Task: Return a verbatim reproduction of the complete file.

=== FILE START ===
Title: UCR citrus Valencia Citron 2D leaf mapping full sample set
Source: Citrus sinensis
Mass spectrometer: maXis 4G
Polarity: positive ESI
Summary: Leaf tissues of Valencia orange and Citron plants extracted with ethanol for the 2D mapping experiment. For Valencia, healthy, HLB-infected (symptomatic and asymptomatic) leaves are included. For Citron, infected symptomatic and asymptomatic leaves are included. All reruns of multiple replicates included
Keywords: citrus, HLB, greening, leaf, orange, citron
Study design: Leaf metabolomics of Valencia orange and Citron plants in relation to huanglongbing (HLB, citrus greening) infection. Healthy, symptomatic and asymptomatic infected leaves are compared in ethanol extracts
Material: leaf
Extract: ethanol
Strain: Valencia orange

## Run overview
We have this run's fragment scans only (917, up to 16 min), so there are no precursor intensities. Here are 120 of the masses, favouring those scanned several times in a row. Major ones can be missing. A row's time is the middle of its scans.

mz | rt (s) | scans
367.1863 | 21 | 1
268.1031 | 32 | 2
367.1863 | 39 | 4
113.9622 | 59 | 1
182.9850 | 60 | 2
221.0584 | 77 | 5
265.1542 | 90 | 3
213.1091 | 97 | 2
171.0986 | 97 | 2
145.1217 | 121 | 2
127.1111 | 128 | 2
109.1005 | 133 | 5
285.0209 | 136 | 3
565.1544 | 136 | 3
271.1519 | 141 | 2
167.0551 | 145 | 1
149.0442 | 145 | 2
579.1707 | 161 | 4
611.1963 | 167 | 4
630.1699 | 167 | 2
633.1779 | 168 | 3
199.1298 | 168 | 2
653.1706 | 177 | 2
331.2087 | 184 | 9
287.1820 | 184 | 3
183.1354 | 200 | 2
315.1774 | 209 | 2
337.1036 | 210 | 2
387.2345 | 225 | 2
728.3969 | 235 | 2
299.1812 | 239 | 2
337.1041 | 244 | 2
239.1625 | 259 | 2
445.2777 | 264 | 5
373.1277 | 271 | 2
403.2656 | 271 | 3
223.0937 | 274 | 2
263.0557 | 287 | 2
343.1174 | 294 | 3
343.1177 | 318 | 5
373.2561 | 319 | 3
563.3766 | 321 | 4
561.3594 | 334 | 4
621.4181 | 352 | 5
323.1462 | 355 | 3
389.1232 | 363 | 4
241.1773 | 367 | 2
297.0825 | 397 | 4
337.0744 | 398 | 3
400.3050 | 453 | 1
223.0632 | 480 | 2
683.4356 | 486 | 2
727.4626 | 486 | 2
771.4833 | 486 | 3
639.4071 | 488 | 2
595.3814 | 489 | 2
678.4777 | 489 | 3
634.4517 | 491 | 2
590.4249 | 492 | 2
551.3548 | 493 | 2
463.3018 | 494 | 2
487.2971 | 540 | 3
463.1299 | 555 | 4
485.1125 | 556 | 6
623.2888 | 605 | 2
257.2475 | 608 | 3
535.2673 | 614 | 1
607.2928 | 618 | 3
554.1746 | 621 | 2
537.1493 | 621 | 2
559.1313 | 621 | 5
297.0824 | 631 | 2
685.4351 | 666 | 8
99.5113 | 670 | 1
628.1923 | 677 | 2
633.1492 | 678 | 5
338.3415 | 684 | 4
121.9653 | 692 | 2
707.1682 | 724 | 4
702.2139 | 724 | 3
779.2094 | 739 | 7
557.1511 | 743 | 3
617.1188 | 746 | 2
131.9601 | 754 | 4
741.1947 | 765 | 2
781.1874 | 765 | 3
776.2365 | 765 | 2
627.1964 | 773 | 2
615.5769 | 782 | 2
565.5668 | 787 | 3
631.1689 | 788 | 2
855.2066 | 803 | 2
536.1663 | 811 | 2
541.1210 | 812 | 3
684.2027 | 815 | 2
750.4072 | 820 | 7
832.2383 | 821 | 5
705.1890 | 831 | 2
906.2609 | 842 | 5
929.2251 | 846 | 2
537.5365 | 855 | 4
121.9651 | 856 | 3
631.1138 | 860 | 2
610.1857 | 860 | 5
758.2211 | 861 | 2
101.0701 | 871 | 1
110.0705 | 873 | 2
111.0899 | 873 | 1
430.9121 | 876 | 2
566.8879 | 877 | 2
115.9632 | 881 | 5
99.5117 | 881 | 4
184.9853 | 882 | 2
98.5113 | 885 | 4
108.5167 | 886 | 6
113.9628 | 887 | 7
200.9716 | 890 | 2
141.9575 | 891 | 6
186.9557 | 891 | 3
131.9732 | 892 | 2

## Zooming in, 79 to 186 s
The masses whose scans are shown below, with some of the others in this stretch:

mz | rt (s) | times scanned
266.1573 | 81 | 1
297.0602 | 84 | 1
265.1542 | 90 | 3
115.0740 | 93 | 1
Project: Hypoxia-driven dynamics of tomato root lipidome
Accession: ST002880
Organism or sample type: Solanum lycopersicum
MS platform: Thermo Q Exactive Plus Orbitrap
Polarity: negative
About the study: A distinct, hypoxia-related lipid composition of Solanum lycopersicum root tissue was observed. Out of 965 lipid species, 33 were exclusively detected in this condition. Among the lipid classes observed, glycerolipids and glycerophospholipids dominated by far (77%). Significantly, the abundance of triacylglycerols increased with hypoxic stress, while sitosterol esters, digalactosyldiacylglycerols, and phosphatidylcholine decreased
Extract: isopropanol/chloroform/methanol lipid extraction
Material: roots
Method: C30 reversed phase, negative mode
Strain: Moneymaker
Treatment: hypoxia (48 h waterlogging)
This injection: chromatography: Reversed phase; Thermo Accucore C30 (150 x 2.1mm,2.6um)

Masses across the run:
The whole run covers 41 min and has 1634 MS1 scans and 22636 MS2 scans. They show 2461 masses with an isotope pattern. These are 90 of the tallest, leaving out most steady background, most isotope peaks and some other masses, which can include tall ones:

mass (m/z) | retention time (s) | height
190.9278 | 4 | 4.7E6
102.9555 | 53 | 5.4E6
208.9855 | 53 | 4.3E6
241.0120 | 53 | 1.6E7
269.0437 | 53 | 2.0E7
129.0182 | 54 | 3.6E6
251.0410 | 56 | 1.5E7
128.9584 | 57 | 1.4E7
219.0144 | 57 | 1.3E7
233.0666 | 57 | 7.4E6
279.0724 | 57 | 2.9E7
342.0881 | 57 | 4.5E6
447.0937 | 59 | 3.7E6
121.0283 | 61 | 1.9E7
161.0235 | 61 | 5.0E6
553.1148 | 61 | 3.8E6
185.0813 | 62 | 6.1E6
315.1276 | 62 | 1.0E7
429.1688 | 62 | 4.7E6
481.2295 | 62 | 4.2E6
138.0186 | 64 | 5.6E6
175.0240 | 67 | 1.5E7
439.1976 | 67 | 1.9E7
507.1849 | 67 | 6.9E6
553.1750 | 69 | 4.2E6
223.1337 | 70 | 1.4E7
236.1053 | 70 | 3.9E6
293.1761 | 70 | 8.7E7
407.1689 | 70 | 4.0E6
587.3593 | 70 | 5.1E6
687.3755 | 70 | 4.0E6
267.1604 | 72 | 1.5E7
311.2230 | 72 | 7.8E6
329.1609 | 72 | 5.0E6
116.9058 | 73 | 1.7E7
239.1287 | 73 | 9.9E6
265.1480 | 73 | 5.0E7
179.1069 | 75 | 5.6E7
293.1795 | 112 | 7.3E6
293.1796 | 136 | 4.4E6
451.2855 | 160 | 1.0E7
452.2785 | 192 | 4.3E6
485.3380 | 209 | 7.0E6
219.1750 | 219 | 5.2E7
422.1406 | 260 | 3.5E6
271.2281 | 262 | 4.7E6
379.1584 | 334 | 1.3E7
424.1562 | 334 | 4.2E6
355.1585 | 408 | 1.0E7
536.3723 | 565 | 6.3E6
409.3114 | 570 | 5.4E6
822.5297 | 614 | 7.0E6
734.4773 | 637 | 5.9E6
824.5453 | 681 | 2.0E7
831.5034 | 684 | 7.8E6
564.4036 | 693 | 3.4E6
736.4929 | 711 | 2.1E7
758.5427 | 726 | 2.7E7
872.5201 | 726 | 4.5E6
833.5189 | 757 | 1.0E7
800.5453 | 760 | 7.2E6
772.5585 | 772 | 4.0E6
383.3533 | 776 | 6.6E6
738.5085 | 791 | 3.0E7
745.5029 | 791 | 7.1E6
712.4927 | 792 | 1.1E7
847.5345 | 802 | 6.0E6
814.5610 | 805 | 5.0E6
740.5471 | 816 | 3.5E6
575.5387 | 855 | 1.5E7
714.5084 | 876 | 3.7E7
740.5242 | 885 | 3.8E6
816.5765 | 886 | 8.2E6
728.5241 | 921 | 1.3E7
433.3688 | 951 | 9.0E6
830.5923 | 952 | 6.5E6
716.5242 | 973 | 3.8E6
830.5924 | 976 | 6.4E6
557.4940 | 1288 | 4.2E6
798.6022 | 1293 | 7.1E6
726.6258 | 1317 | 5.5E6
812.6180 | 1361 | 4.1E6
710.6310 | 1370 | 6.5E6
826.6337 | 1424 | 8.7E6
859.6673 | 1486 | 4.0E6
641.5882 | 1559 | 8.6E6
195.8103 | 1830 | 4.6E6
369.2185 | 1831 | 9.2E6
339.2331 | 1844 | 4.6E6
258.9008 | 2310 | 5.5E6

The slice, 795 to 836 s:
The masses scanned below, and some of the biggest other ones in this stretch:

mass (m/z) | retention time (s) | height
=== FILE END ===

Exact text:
Title: UCR citrus Valencia Citron 2D leaf mapping full sample set
Source: Citrus sinensis
Mass spectrometer: maXis 4G
Polarity: positive ESI
Summary: Leaf tissues of Valencia orange and Citron plants extracted with ethanol for the 2D mapping experiment. For Valencia, healthy, HLB-infected (symptomatic and asymptomatic) leaves are included. For Citron, infected symptomatic and asymptomatic leaves are included. All reruns of multiple replicates included
Keywords: citrus, HLB, greening, leaf, orange, citron
Study design: Leaf metabolomics of Valencia orange and Citron plants in relation to huanglongbing (HLB, citrus greening) infection. Healthy, symptomatic and asymptomatic infected leaves are compared in ethanol extracts
Material: leaf
Extract: ethanol
Strain: Valencia orange

## Run overview
We have this run's fragment scans only (917, up to 16 min), so there are no precursor intensities. Here are 120 of the masses, favouring those scanned several times in a row. Major ones can be missing. A row's time is the middle of its scans.

mz | rt (s) | scans
367.1863 | 21 | 1
268.1031 | 32 | 2
367.1863 | 39 | 4
113.9622 | 59 | 1
182.9850 | 60 | 2
221.0584 | 77 | 5
265.1542 | 90 | 3
213.1091 | 97 | 2
171.0986 | 97 | 2
145.1217 | 121 | 2
127.1111 | 128 | 2
109.1005 | 133 | 5
285.0209 | 136 | 3
565.1544 | 136 | 3
271.1519 | 141 | 2
167.0551 | 145 | 1
149.0442 | 145 | 2
579.1707 | 161 | 4
611.1963 | 167 | 4
630.1699 | 167 | 2
633.1779 | 168 | 3
199.1298 | 168 | 2
653.1706 | 177 | 2
331.2087 | 184 | 9
287.1820 | 184 | 3
183.1354 | 200 | 2
315.1774 | 209 | 2
337.1036 | 210 | 2
387.2345 | 225 | 2
728.3969 | 235 | 2
299.1812 | 239 | 2
337.1041 | 244 | 2
239.1625 | 259 | 2
445.2777 | 264 | 5
373.1277 | 271 | 2
403.2656 | 271 | 3
223.0937 | 274 | 2
263.0557 | 287 | 2
343.1174 | 294 | 3
343.1177 | 318 | 5
373.2561 | 319 | 3
563.3766 | 321 | 4
561.3594 | 334 | 4
621.4181 | 352 | 5
323.1462 | 355 | 3
389.1232 | 363 | 4
241.1773 | 367 | 2
297.0825 | 397 | 4
337.0744 | 398 | 3
400.3050 | 453 | 1
223.0632 | 480 | 2
683.4356 | 486 | 2
727.4626 | 486 | 2
771.4833 | 486 | 3
639.4071 | 488 | 2
595.3814 | 489 | 2
678.4777 | 489 | 3
634.4517 | 491 | 2
590.4249 | 492 | 2
551.3548 | 493 | 2
463.3018 | 494 | 2
487.2971 | 540 | 3
463.1299 | 555 | 4
485.1125 | 556 | 6
623.2888 | 605 | 2
257.2475 | 608 | 3
535.2673 | 614 | 1
607.2928 | 618 | 3
554.1746 | 621 | 2
537.1493 | 621 | 2
559.1313 | 621 | 5
297.0824 | 631 | 2
685.4351 | 666 | 8
99.5113 | 670 | 1
628.1923 | 677 | 2
633.1492 | 678 | 5
338.3415 | 684 | 4
121.9653 | 692 | 2
707.1682 | 724 | 4
702.2139 | 724 | 3
779.2094 | 739 | 7
557.1511 | 743 | 3
617.1188 | 746 | 2
131.9601 | 754 | 4
741.1947 | 765 | 2
781.1874 | 765 | 3
776.2365 | 765 | 2
627.1964 | 773 | 2
615.5769 | 782 | 2
565.5668 | 787 | 3
631.1689 | 788 | 2
855.2066 | 803 | 2
536.1663 | 811 | 2
541.1210 | 812 | 3
684.2027 | 815 | 2
750.4072 | 820 | 7
832.2383 | 821 | 5
705.1890 | 831 | 2
906.2609 | 842 | 5
929.2251 | 846 | 2
537.5365 | 855 | 4
121.9651 | 856 | 3
631.1138 | 860 | 2
610.1857 | 860 | 5
758.2211 | 861 | 2
101.0701 | 871 | 1
110.0705 | 873 | 2
111.0899 | 873 | 1
430.9121 | 876 | 2
566.8879 | 877 | 2
115.9632 | 881 | 5
99.5117 | 881 | 4
184.9853 | 882 | 2
98.5113 | 885 | 4
108.5167 | 886 | 6
113.9628 | 887 | 7
200.9716 | 890 | 2
141.9575 | 891 | 6
186.9557 | 891 | 3
131.9732 | 892 | 2

## Zooming in, 79 to 186 s
The masses whose scans are shown below, with some of the others in this stretch:

mz | rt (s) | times scanned
266.1573 | 81 | 1
297.0602 | 84 | 1
265.1542 | 90 | 3
115.0740 | 93 | 1
Project: Hypoxia-driven dynamics of tomato root lipidome
Accession: ST002880
Organism or sample type: Solanum lycopersicum
MS platform: Thermo Q Exactive Plus Orbitrap
Polarity: negative
About the study: A distinct, hypoxia-related lipid composition of Solanum lycopersicum root tissue was observed. Out of 965 lipid species, 33 were exclusively detected in this condition. Among the lipid classes observed, glycerolipids and glycerophospholipids dominated by far (77%). Significantly, the abundance of triacylglycerols increased with hypoxic stress, while sitosterol esters, digalactosyldiacylglycerols, and phosphatidylcholine decreased
Extract: isopropanol/chloroform/methanol lipid extraction
Material: roots
Method: C30 reversed phase, negative mode
Strain: Moneymaker
Treatment: hypoxia (48 h waterlogging)
This injection: chromatography: Reversed phase; Thermo Accucore C30 (150 x 2.1mm,2.6um)

Masses across the run:
The whole run covers 41 min and has 1634 MS1 scans and 22636 MS2 scans. They show 2461 masses with an isotope pattern. These are 90 of the tallest, leaving out most steady background, most isotope peaks and some other masses, which can include tall ones:

mass (m/z) | retention time (s) | height
190.9278 | 4 | 4.7E6
102.9555 | 53 | 5.4E6
208.9855 | 53 | 4.3E6
241.0120 | 53 | 1.6E7
269.0437 | 53 | 2.0E7
129.0182 | 54 | 3.6E6
251.0410 | 56 | 1.5E7
128.9584 | 57 | 1.4E7
219.0144 | 57 | 1.3E7
233.0666 | 57 | 7.4E6
279.0724 | 57 | 2.9E7
342.0881 | 57 | 4.5E6
447.0937 | 59 | 3.7E6
121.0283 | 61 | 1.9E7
161.0235 | 61 | 5.0E6
553.1148 | 61 | 3.8E6
185.0813 | 62 | 6.1E6
315.1276 | 62 | 1.0E7
429.1688 | 62 | 4.7E6
481.2295 | 62 | 4.2E6
138.0186 | 64 | 5.6E6
175.0240 | 67 | 1.5E7
439.1976 | 67 | 1.9E7
507.1849 | 67 | 6.9E6
553.1750 | 69 | 4.2E6
223.1337 | 70 | 1.4E7
236.1053 | 70 | 3.9E6
293.1761 | 70 | 8.7E7
407.1689 | 70 | 4.0E6
587.3593 | 70 | 5.1E6
687.3755 | 70 | 4.0E6
267.1604 | 72 | 1.5E7
311.2230 | 72 | 7.8E6
329.1609 | 72 | 5.0E6
116.9058 | 73 | 1.7E7
239.1287 | 73 | 9.9E6
265.1480 | 73 | 5.0E7
179.1069 | 75 | 5.6E7
293.1795 | 112 | 7.3E6
293.1796 | 136 | 4.4E6
451.2855 | 160 | 1.0E7
452.2785 | 192 | 4.3E6
485.3380 | 209 | 7.0E6
219.1750 | 219 | 5.2E7
422.1406 | 260 | 3.5E6
271.2281 | 262 | 4.7E6
379.1584 | 334 | 1.3E7
424.1562 | 334 | 4.2E6
355.1585 | 408 | 1.0E7
536.3723 | 565 | 6.3E6
409.3114 | 570 | 5.4E6
822.5297 | 614 | 7.0E6
734.4773 | 637 | 5.9E6
824.5453 | 681 | 2.0E7
831.5034 | 684 | 7.8E6
564.4036 | 693 | 3.4E6
736.4929 | 711 | 2.1E7
758.5427 | 726 | 2.7E7
872.5201 | 726 | 4.5E6
833.5189 | 757 | 1.0E7
800.5453 | 760 | 7.2E6
772.5585 | 772 | 4.0E6
383.3533 | 776 | 6.6E6
738.5085 | 791 | 3.0E7
745.5029 | 791 | 7.1E6
712.4927 | 792 | 1.1E7
847.5345 | 802 | 6.0E6
814.5610 | 805 | 5.0E6
740.5471 | 816 | 3.5E6
575.5387 | 855 | 1.5E7
714.5084 | 876 | 3.7E7
740.5242 | 885 | 3.8E6
816.5765 | 886 | 8.2E6
728.5241 | 921 | 1.3E7
433.3688 | 951 | 9.0E6
830.5923 | 952 | 6.5E6
716.5242 | 973 | 3.8E6
830.5924 | 976 | 6.4E6
557.4940 | 1288 | 4.2E6
798.6022 | 1293 | 7.1E6
726.6258 | 1317 | 5.5E6
812.6180 | 1361 | 4.1E6
710.6310 | 1370 | 6.5E6
826.6337 | 1424 | 8.7E6
859.6673 | 1486 | 4.0E6
641.5882 | 1559 | 8.6E6
195.8103 | 1830 | 4.6E6
369.2185 | 1831 | 9.2E6
339.2331 | 1844 | 4.6E6
258.9008 | 2310 | 5.5E6

The slice, 795 to 836 s:
The masses scanned below, and some of the biggest other ones in this stretch:

mass (m/z) | retention time (s) | height